Such attacks could be avoided if iPad and iPhone users only installed apps from Apple's App Store or from their own organisations, it said.

London - Being “put on the spot” by a face-to-face question may NOT be the best way to get a truthful answer.

People tend to tell the truth more when asked questions by SMS – because they have more time to think.

The SMSes may include sensitive information that the person may not normally reveal – such as how much they drink, or how much (or little) they exercise.

While the police are unlikely to switch to interviewing suspects by iPhone, it’s a good way to elicit precise, true answers from friends.

“The preliminary results of our study suggest that people are more likely to disclose sensitive information in text messages than in voice interviews,” says Fred Conrad, a cognitive psychologist at the University of Michigan.

“This is sort of surprising since many people thought that texting would decrease the likelihood of disclosing sensitive information because it creates a persistent, visual record of questions and answers that others may see on your phone.”

When SMSing, people are less likely to “round” figures up or down, and more likely to give precise answers.

“We believe people give more precise answers when texting because there’s just not the time pressure in a largely asynchronous mode like text as there is in phone interviews,” says Conrad. “As a result, respondents are able to take longer to arrive at more accurate answers.”

Conrad carried out the study with Michael Schober, a professor of psychology and dean of the graduate faculty at the New School for Social Research in New York.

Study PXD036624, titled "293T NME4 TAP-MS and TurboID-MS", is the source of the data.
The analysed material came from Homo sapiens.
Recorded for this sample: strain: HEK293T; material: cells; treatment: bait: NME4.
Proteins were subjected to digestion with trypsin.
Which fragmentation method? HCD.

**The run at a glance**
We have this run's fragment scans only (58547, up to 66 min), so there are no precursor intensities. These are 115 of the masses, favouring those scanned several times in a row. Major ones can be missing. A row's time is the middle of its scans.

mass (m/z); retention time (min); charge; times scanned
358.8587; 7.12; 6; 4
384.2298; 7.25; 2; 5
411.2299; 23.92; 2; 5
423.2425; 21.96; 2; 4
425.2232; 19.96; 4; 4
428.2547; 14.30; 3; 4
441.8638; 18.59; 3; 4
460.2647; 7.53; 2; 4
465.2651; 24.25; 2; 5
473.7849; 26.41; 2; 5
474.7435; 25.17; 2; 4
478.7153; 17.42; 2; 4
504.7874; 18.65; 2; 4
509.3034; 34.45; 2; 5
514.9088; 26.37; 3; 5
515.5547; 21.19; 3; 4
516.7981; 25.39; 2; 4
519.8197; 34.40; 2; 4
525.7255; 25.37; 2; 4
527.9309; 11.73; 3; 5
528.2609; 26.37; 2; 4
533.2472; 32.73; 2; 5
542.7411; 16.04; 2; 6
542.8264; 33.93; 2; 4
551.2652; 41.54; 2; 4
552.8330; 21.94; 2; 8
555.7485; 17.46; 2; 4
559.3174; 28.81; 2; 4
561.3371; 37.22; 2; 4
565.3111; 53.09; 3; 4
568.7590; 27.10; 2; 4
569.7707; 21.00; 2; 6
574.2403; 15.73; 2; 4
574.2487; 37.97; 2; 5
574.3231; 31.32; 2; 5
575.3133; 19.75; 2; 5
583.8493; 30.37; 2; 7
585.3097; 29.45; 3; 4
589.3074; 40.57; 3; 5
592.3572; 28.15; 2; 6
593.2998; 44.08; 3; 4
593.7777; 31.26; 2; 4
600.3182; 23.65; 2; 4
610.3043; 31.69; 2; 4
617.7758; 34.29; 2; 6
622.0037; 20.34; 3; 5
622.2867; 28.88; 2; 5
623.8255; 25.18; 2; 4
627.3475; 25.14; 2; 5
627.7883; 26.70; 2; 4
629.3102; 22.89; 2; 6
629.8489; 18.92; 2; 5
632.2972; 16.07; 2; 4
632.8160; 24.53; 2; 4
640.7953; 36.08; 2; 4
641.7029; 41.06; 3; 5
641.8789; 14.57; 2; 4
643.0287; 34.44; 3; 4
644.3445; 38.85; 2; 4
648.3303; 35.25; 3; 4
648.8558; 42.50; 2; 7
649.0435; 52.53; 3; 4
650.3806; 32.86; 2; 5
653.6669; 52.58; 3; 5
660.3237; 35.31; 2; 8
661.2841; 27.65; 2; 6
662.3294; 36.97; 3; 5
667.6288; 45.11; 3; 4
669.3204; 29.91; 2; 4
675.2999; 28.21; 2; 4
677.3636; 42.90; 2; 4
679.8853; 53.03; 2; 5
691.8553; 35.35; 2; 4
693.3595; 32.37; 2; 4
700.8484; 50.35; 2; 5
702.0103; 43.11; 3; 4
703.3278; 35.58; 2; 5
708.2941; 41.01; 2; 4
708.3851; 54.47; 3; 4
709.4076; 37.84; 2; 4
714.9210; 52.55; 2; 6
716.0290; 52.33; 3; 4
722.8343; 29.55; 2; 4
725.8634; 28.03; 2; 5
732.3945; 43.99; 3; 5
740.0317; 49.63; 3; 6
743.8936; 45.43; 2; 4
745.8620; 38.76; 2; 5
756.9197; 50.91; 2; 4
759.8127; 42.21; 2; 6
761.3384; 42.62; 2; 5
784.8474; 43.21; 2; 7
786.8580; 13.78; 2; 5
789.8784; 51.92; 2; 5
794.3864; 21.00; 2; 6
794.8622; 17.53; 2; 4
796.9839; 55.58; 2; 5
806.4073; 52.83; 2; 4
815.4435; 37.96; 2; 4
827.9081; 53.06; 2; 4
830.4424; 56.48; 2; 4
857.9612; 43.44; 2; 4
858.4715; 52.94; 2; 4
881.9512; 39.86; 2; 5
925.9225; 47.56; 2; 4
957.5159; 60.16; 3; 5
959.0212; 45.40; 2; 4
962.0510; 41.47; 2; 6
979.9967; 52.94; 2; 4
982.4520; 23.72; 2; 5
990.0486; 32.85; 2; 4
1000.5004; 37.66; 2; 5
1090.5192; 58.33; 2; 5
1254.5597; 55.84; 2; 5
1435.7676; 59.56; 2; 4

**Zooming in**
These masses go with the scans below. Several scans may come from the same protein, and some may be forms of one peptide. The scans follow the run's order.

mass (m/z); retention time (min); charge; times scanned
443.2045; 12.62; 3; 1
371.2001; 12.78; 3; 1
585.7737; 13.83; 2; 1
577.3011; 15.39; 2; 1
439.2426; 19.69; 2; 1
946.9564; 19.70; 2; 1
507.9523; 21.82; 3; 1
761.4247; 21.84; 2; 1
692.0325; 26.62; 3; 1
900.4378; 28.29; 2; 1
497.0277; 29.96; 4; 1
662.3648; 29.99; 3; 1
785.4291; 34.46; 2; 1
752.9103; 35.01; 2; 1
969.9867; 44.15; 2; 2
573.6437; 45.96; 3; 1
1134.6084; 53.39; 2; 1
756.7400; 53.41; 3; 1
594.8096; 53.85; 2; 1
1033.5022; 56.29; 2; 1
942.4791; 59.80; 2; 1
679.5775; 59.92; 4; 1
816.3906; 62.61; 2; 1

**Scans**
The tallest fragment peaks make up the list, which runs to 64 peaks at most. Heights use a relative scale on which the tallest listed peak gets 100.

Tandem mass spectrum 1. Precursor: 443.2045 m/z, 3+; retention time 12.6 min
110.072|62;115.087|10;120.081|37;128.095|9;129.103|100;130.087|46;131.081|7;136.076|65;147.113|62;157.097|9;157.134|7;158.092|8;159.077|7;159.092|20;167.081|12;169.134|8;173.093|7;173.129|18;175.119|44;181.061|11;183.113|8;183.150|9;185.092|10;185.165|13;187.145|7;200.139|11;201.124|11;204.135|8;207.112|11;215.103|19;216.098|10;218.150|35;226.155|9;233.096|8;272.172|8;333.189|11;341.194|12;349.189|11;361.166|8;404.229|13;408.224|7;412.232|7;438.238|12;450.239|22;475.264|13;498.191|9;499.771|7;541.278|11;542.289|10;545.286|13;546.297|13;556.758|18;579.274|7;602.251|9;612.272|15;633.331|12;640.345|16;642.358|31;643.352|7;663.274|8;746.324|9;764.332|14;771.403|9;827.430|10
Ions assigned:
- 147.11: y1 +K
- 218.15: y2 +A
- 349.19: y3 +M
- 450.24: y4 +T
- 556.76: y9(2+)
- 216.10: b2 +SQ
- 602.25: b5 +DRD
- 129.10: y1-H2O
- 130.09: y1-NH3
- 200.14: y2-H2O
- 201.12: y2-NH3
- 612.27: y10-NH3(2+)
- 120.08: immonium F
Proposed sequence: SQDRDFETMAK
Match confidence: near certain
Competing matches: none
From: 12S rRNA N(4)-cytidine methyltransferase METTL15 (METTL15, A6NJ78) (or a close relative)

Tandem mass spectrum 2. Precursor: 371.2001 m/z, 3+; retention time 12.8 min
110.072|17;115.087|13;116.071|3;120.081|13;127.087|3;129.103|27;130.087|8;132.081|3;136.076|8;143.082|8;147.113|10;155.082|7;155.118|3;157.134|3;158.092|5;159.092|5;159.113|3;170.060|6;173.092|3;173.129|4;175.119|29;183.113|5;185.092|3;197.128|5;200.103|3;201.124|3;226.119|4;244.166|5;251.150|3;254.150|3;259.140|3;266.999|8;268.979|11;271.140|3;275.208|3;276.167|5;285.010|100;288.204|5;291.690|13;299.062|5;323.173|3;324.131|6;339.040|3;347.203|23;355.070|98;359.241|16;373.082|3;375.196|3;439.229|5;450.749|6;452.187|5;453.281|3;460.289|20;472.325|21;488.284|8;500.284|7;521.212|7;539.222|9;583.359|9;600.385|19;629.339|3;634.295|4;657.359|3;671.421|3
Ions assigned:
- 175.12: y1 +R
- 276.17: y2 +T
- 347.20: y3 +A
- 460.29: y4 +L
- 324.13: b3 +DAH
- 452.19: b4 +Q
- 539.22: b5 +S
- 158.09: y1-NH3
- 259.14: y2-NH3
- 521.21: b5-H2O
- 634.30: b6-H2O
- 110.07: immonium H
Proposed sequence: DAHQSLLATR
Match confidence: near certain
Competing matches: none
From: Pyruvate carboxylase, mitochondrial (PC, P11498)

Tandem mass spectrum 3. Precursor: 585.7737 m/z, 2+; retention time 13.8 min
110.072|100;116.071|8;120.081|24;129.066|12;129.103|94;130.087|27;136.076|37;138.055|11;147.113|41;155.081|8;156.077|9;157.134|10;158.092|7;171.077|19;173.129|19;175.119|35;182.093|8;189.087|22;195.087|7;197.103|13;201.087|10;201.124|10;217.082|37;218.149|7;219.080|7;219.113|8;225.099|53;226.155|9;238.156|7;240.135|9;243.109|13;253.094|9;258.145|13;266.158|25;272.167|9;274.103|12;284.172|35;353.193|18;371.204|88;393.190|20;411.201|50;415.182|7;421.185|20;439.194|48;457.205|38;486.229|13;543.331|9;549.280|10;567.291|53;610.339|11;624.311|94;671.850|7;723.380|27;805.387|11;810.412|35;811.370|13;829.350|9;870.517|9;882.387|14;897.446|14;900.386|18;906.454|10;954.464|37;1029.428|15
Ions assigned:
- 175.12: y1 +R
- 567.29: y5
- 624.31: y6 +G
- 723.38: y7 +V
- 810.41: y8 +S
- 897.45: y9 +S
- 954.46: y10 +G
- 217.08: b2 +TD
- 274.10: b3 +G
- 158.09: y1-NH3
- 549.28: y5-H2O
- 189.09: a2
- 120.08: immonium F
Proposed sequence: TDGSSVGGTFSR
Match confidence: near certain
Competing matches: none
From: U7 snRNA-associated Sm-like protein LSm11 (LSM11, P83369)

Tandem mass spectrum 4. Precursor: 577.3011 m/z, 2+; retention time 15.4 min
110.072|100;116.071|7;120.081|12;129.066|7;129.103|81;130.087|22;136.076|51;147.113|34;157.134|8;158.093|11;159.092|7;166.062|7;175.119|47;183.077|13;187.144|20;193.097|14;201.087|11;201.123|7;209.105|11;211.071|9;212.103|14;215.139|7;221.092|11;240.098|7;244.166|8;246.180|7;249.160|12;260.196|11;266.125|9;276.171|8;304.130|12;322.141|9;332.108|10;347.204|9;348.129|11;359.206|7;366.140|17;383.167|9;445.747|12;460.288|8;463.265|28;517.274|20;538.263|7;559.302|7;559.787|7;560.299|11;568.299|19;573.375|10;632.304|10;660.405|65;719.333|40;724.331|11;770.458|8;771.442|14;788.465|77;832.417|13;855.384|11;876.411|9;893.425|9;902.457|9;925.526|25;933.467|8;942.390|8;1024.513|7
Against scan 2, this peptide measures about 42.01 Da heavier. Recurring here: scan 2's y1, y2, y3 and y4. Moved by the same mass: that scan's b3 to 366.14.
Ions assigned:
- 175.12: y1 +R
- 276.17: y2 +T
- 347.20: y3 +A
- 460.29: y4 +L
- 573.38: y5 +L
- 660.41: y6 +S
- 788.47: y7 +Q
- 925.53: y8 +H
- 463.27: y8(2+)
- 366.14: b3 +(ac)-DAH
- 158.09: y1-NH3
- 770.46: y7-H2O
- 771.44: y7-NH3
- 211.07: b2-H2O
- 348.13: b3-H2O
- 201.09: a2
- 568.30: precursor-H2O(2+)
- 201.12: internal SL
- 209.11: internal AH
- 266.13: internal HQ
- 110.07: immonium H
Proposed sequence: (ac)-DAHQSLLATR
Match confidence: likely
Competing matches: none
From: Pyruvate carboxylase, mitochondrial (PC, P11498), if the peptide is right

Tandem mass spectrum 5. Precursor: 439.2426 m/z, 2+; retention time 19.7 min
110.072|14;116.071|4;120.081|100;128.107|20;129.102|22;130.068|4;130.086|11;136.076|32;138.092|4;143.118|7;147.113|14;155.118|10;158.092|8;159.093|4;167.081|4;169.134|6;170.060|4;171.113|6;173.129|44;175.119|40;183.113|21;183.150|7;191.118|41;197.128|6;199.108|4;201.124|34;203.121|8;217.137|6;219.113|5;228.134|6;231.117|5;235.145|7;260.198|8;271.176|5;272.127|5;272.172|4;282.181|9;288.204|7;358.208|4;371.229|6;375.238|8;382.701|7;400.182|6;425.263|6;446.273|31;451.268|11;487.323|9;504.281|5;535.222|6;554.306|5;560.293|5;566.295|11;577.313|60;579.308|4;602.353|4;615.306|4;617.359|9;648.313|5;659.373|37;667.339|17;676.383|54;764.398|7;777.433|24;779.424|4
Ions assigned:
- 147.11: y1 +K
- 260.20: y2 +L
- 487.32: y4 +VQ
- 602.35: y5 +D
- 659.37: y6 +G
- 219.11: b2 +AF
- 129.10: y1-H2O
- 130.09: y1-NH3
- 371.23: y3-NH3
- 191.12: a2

Their research team included cognitive psychologists, psycholinguists, survey methodologists and computer scientists from both universities, as well as collaborators from AT&T.

“We’re in the early stages of analysing our findings,” says Schober. “But so far it seems that texting may reduce some respondents’ tendency to shade the truth or to present themselves in the best possible light in an interview – even when they know it’s a human interviewer they are communicating with by text.”

It’s still not clear whether frequent texters or young people are more prone to telling the truth.

For the study, the researchers recruited about 600 iPhone users through the web, offering them iTunes Store incentives to take part in the study. Their goals were to see whether responses to the same questions differed depending on several variables: whether the questions were asked by SMS or voice, whether a human or a computer asked the questions, and whether the environment, including the presence of other people or the likelihood of multitasking, affected the answers.

Among the questions that respondents answered more honestly by SMS than speech were:

l In a typical week, how often do you exercise?

l During the past 30 days, on how many days did you have five or more drinks on the same occasion?

Among the questions that respondents answered more precisely by SMS, providing fewer rounded numerical responses, were:

l During the past month, how many movies did you watch?

l How many songs do you have on your iPhone?

Conrad and Schober also find that people are more likely to provide thoughtful and honest responses by SMS even when they’re in busy, distracting environments.

“This is the case even when people are likely to be multitasking – shopping or walking, for example.” – Daily Mail